Though the notorious triple-parked cars outside might distract you from noticing it, Pearse Street Garda Station is a fine building on a prominent corner site. It was completed in 1915, designed by Martin Joseph Burke and Harold Graham Leask (Office of Public Works) as the central barracks for the Dublin Metropolitan Police. It replaced a 19th century terrace of ‘shop houses’.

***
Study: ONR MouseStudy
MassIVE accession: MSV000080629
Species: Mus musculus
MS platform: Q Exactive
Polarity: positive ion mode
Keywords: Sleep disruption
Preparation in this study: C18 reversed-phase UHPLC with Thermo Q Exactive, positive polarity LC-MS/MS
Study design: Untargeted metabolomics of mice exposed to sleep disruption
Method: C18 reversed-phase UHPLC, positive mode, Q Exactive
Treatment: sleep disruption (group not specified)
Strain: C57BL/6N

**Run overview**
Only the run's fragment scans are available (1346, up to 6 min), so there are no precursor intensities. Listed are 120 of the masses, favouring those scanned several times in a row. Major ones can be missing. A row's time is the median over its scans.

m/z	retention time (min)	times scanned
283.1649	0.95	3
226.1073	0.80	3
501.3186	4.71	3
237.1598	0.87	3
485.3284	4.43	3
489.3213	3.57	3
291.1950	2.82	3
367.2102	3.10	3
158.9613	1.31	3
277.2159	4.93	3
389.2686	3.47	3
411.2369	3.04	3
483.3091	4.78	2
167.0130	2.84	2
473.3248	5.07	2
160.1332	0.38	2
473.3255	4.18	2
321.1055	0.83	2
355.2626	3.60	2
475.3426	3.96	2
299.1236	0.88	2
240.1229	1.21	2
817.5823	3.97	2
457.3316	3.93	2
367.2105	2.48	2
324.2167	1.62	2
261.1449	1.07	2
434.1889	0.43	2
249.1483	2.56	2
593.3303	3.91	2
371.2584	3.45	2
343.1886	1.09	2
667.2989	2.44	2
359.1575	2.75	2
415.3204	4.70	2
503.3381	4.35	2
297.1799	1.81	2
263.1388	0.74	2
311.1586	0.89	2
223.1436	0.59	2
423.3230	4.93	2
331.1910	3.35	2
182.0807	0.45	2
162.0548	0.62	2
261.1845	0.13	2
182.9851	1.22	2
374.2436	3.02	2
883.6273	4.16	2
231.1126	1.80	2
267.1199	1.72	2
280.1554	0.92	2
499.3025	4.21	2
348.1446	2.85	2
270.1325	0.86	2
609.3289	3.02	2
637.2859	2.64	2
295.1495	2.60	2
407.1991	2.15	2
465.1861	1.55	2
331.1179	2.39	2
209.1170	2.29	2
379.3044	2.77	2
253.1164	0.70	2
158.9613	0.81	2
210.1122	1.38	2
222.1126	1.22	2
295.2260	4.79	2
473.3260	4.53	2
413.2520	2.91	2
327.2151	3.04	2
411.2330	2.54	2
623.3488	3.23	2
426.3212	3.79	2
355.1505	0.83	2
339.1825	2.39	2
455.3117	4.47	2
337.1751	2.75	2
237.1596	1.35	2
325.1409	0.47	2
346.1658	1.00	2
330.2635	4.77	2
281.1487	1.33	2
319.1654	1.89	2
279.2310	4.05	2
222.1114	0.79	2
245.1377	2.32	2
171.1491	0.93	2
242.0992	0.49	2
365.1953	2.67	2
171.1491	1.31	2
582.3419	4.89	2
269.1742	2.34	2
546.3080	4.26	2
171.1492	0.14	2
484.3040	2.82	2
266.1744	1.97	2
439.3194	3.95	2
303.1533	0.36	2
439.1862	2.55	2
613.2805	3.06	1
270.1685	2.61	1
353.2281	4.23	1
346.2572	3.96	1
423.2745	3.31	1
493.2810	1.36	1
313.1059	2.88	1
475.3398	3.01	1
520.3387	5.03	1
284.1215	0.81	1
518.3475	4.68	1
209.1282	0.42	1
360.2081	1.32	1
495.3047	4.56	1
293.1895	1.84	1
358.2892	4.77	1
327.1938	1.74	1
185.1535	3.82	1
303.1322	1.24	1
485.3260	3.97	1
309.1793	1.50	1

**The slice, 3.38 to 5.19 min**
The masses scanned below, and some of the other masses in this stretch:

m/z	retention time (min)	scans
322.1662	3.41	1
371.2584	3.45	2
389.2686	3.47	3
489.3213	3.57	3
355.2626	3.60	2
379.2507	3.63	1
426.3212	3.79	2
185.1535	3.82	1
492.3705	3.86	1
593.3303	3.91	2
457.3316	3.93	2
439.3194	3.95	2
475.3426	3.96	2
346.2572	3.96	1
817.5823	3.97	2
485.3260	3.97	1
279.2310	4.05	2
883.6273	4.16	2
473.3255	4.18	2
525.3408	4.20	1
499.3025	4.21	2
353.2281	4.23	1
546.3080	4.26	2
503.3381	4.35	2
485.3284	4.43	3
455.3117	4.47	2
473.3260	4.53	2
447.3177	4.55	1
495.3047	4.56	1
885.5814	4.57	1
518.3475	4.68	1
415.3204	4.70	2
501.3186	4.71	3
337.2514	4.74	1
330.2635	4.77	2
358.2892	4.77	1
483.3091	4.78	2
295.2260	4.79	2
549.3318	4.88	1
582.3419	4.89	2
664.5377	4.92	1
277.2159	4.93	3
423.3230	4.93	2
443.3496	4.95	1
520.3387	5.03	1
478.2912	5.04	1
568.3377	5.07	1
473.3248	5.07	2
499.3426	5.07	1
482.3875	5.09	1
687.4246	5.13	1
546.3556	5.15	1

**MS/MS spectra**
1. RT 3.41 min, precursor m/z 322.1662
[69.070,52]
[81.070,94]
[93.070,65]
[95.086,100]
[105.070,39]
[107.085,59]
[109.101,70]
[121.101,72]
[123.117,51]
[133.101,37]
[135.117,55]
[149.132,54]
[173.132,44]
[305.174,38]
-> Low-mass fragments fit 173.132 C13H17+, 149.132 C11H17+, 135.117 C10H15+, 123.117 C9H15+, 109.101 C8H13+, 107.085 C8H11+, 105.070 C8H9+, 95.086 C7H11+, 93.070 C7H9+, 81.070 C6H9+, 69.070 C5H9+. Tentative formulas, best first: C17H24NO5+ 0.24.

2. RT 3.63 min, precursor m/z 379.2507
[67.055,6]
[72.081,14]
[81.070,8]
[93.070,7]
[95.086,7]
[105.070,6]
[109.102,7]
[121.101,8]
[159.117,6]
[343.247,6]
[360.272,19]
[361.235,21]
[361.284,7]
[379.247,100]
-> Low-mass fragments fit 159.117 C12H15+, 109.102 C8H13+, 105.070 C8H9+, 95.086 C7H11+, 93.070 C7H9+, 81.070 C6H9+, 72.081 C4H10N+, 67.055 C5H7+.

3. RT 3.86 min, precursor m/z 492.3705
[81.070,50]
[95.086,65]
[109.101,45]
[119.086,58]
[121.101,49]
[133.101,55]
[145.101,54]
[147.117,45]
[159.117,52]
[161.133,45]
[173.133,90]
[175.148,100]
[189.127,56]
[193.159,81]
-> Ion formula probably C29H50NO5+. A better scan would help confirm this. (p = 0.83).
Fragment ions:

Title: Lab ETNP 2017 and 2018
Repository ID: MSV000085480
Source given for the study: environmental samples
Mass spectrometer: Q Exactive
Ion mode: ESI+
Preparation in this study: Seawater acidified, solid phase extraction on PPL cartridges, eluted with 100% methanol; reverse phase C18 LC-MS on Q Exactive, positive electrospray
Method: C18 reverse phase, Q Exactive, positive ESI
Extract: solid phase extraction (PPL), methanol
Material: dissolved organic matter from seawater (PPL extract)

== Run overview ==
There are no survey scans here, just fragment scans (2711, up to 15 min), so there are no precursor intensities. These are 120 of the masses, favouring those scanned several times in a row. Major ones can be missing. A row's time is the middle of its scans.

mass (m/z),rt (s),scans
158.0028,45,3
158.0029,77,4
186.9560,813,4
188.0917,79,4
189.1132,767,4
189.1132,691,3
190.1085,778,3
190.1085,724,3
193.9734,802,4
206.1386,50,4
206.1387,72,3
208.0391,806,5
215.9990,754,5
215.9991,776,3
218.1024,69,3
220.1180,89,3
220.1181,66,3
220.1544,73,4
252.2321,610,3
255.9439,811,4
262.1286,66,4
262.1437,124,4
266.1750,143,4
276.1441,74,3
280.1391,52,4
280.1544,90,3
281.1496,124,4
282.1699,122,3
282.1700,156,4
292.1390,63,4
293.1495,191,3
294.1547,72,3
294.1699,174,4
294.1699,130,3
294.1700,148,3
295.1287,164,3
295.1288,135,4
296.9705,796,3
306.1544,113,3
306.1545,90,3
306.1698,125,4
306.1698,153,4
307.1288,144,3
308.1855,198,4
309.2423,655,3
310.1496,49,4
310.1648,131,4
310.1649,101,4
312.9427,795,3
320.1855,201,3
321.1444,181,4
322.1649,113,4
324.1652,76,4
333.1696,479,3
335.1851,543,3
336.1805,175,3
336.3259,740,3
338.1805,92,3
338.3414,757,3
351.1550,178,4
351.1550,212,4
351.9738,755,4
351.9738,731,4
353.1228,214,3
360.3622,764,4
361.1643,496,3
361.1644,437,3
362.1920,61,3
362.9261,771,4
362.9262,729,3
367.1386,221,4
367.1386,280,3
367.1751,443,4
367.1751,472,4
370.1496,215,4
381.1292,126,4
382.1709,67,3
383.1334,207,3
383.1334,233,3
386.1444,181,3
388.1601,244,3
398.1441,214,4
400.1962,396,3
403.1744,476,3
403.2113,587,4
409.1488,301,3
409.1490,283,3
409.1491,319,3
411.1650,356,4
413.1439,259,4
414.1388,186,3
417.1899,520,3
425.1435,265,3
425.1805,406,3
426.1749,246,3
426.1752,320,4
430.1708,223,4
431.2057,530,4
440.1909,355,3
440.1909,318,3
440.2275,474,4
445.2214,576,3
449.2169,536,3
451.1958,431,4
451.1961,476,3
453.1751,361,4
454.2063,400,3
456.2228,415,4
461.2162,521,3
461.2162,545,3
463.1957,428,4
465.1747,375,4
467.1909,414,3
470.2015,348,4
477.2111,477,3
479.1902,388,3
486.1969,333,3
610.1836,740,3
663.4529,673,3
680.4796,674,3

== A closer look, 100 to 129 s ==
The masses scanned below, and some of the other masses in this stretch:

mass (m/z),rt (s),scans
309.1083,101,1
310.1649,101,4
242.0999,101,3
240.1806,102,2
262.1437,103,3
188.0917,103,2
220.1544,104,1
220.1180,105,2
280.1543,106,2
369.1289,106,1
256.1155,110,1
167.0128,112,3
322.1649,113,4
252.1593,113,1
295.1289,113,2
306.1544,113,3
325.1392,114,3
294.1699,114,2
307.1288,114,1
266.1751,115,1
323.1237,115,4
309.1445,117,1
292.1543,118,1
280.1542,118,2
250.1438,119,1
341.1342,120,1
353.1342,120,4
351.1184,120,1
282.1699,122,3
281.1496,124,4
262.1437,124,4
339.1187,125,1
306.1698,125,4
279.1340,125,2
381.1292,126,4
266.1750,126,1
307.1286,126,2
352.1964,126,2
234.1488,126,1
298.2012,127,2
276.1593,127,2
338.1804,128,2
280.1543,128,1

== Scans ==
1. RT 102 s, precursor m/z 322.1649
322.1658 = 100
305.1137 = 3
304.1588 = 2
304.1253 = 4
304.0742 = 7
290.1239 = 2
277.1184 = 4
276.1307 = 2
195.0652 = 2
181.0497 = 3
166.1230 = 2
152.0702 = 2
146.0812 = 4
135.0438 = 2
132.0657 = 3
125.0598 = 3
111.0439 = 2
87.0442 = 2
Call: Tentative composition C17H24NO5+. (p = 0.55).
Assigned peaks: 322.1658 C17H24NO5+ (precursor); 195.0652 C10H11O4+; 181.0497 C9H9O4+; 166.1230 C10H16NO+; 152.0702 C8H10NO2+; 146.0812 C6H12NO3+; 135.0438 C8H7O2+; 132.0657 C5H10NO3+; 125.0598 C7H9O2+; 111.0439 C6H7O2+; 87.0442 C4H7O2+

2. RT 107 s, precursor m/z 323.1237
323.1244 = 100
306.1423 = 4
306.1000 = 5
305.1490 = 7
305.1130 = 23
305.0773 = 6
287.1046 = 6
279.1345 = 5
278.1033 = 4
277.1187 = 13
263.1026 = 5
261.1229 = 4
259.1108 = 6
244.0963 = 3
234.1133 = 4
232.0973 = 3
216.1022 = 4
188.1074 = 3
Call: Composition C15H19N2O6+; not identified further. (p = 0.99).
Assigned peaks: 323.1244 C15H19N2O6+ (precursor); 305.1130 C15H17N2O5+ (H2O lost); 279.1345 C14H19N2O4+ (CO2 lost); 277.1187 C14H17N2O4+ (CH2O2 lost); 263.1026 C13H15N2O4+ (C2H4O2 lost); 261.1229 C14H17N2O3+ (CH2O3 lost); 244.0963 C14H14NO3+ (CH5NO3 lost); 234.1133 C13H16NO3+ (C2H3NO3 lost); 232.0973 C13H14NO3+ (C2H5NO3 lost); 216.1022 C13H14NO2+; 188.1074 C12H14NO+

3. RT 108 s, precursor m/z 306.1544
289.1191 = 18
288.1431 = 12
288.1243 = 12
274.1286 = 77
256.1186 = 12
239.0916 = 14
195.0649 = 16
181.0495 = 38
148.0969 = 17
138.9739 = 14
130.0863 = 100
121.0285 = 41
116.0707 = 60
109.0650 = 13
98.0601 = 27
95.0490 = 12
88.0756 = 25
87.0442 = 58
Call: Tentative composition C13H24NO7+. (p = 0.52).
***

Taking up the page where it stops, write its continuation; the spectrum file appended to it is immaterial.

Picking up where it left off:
At the corner where the bowed end wall meets the long stretch of straight facade, there’s a small section of shamrock guttering remaining – it appears to be a repeat pattern of shamrocks and a four-part diamond. I’m not sure which period in the building’s history it dates from, but it’s a great remnant. There’s something about relatively ordinary or utilitarian objects being marked with symbols that’s both ridiculous and quite charming. In the Freemasons’ Hall on Molesworth Street, there’s a more decorative example in their pendant lights in the form of a square and compasses – though lighting being ornamental isn’t unusual, the Masons’ fondness for symbolism extending to fixtures brings it back to being charming, remarkable…and, yes, ridiculous. The Gardaí’s gutter feels like it has more in common with Dublin crests on drains and lampposts than the Masons, the SPQR side of things promoting the link between public services and the public, but it’s still great that even the drainage got some symbolic attention.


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